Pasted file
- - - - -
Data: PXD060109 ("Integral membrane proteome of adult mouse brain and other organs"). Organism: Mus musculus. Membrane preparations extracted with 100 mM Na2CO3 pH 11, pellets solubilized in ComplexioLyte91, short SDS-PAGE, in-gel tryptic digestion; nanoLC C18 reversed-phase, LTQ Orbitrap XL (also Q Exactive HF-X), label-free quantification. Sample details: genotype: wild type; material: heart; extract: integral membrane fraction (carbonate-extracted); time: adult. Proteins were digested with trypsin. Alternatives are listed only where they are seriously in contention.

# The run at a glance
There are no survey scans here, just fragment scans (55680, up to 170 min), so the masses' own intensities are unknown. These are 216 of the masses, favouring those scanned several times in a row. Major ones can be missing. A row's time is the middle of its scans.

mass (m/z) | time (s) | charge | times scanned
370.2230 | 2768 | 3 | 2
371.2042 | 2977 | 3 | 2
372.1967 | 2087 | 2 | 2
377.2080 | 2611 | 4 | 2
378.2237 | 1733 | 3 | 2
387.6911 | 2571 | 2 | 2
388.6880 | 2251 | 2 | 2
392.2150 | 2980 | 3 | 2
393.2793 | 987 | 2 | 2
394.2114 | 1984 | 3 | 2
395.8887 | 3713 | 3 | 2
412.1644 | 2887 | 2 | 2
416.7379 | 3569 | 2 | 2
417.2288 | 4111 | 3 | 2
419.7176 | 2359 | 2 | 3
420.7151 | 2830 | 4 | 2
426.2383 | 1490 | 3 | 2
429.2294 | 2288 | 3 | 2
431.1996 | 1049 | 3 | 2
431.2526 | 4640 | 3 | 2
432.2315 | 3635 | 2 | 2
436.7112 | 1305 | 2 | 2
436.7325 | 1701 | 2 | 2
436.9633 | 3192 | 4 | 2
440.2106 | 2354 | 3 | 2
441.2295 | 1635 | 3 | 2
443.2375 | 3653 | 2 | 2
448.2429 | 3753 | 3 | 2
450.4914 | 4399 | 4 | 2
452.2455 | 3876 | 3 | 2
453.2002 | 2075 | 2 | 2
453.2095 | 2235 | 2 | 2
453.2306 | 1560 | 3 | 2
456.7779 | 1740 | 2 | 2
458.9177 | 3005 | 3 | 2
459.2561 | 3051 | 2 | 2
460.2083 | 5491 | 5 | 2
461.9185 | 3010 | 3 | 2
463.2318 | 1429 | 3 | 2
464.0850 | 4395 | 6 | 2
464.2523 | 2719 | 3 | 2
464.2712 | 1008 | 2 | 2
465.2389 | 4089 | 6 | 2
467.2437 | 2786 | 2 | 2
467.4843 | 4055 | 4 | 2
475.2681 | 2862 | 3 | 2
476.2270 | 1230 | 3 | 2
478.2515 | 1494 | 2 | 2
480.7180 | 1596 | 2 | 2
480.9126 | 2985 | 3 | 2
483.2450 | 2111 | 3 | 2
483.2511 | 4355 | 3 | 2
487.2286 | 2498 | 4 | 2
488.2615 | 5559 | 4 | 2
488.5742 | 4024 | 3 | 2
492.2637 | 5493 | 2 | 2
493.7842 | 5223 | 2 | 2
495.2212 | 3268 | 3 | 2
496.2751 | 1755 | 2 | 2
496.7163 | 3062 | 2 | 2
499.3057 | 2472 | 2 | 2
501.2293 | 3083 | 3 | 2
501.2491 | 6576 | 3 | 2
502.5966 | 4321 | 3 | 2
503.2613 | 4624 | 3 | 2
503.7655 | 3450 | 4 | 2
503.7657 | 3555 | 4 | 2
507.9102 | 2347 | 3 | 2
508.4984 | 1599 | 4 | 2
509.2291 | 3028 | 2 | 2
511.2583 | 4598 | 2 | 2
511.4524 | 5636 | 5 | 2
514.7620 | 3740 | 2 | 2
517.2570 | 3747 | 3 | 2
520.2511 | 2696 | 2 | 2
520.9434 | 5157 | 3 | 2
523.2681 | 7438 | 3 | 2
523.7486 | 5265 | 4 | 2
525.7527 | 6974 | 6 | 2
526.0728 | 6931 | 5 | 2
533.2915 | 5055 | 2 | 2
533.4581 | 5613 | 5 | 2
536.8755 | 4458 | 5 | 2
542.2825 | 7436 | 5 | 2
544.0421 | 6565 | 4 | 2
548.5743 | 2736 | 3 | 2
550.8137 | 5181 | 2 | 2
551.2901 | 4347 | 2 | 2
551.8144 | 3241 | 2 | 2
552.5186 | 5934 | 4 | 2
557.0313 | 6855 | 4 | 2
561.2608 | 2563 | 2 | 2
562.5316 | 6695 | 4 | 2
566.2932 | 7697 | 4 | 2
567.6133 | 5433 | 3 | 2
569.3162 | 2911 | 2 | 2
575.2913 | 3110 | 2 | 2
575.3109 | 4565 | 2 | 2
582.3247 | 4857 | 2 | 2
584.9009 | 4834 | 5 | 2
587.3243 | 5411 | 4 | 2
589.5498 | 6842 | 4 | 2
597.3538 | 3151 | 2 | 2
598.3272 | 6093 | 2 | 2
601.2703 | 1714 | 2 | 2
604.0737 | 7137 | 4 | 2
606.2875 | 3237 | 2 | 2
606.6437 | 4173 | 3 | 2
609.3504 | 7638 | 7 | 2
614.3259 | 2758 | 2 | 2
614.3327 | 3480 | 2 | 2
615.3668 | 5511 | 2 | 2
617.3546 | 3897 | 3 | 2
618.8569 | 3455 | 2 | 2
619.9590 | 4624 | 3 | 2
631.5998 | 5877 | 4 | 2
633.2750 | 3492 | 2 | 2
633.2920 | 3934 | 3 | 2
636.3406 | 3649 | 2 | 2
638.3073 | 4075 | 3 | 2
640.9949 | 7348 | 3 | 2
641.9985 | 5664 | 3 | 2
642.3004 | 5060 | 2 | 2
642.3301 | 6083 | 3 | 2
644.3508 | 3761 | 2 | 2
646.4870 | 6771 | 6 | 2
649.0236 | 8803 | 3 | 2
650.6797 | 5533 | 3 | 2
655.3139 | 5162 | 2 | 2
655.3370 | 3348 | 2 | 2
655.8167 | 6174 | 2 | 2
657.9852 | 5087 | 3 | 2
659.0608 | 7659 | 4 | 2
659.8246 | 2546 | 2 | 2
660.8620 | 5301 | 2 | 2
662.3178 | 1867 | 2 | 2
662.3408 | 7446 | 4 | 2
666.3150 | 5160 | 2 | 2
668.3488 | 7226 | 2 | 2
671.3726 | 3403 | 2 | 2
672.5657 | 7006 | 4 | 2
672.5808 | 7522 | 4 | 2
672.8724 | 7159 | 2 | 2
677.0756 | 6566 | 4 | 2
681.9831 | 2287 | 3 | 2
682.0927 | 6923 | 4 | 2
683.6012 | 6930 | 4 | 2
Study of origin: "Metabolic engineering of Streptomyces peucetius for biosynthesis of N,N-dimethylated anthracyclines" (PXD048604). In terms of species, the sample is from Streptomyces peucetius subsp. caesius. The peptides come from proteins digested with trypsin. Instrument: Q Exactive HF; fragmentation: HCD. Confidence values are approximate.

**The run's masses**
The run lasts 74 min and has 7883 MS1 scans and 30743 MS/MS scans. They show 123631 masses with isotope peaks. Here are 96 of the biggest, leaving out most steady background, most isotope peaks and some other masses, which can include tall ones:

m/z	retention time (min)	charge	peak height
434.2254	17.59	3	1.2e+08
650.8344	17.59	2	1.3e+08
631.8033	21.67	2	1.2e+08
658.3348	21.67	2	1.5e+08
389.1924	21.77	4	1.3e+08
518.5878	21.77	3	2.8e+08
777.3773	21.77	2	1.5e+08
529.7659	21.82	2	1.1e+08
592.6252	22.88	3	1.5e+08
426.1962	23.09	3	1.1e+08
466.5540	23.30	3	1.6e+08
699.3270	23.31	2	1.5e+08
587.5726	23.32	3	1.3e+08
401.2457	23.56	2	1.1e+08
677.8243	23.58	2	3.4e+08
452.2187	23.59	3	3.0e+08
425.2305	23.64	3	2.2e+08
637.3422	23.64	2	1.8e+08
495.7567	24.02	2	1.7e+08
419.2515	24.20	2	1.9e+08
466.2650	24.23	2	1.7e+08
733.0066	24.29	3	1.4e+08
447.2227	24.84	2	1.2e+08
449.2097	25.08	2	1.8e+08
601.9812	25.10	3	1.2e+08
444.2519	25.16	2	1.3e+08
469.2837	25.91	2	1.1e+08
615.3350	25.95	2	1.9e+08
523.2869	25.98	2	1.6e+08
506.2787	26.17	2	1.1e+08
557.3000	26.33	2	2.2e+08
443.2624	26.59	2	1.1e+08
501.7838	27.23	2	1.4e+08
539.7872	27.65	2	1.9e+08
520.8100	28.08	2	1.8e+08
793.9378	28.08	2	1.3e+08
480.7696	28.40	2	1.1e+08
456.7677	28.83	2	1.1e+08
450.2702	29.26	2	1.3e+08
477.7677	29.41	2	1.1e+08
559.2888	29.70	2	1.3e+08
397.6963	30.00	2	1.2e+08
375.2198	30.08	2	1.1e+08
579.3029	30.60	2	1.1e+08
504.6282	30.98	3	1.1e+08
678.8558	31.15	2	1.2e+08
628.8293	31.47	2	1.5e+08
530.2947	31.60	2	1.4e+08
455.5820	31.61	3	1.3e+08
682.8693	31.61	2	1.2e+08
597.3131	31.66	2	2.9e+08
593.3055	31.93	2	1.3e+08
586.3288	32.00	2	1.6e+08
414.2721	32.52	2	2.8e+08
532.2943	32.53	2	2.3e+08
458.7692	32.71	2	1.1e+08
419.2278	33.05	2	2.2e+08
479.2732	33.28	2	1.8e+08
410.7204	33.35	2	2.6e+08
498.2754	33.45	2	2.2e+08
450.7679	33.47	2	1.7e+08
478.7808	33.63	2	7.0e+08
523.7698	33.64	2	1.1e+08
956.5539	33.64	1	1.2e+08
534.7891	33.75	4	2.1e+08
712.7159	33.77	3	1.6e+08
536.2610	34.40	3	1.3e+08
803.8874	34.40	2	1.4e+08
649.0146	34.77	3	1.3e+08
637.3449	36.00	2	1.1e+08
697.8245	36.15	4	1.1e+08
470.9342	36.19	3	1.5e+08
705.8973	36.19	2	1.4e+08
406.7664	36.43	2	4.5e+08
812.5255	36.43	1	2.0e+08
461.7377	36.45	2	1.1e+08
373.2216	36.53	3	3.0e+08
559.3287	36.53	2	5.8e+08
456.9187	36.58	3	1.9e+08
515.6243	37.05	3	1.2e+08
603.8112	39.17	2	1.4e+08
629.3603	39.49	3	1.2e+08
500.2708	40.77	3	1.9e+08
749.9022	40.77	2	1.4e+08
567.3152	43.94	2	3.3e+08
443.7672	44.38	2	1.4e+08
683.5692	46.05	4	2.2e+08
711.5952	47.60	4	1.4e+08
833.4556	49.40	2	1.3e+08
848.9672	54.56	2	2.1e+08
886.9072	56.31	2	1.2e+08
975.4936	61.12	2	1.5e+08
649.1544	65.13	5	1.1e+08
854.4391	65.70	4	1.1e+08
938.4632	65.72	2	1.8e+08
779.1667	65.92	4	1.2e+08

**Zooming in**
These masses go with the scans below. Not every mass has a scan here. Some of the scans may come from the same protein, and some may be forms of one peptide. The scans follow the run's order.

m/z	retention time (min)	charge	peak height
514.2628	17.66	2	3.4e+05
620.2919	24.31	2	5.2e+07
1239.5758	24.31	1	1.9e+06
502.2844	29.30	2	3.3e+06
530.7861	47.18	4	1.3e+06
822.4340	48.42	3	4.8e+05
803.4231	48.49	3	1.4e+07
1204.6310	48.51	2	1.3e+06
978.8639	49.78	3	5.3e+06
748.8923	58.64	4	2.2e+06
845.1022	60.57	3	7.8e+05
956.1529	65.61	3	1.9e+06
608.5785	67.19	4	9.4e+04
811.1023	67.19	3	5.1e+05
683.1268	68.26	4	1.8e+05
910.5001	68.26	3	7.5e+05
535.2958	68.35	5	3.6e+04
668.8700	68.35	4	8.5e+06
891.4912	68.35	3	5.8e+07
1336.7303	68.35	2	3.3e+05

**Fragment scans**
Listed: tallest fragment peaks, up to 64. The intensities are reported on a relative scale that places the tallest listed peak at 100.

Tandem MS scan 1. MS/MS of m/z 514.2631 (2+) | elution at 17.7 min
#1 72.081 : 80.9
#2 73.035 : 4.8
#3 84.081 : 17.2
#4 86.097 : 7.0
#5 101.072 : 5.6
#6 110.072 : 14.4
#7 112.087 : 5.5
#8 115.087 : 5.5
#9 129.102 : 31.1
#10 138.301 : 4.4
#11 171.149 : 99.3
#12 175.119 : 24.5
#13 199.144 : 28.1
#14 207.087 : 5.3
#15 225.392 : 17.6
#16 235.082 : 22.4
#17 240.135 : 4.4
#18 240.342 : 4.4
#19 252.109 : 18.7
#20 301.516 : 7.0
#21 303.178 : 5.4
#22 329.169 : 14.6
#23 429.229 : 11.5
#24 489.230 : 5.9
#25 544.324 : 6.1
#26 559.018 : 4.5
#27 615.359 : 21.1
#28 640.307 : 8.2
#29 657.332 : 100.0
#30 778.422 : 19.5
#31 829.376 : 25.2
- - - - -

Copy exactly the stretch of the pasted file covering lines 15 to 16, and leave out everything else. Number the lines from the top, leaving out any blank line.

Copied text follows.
395.8887 | 3713 | 3 | 2
412.1644 | 2887 | 2 | 2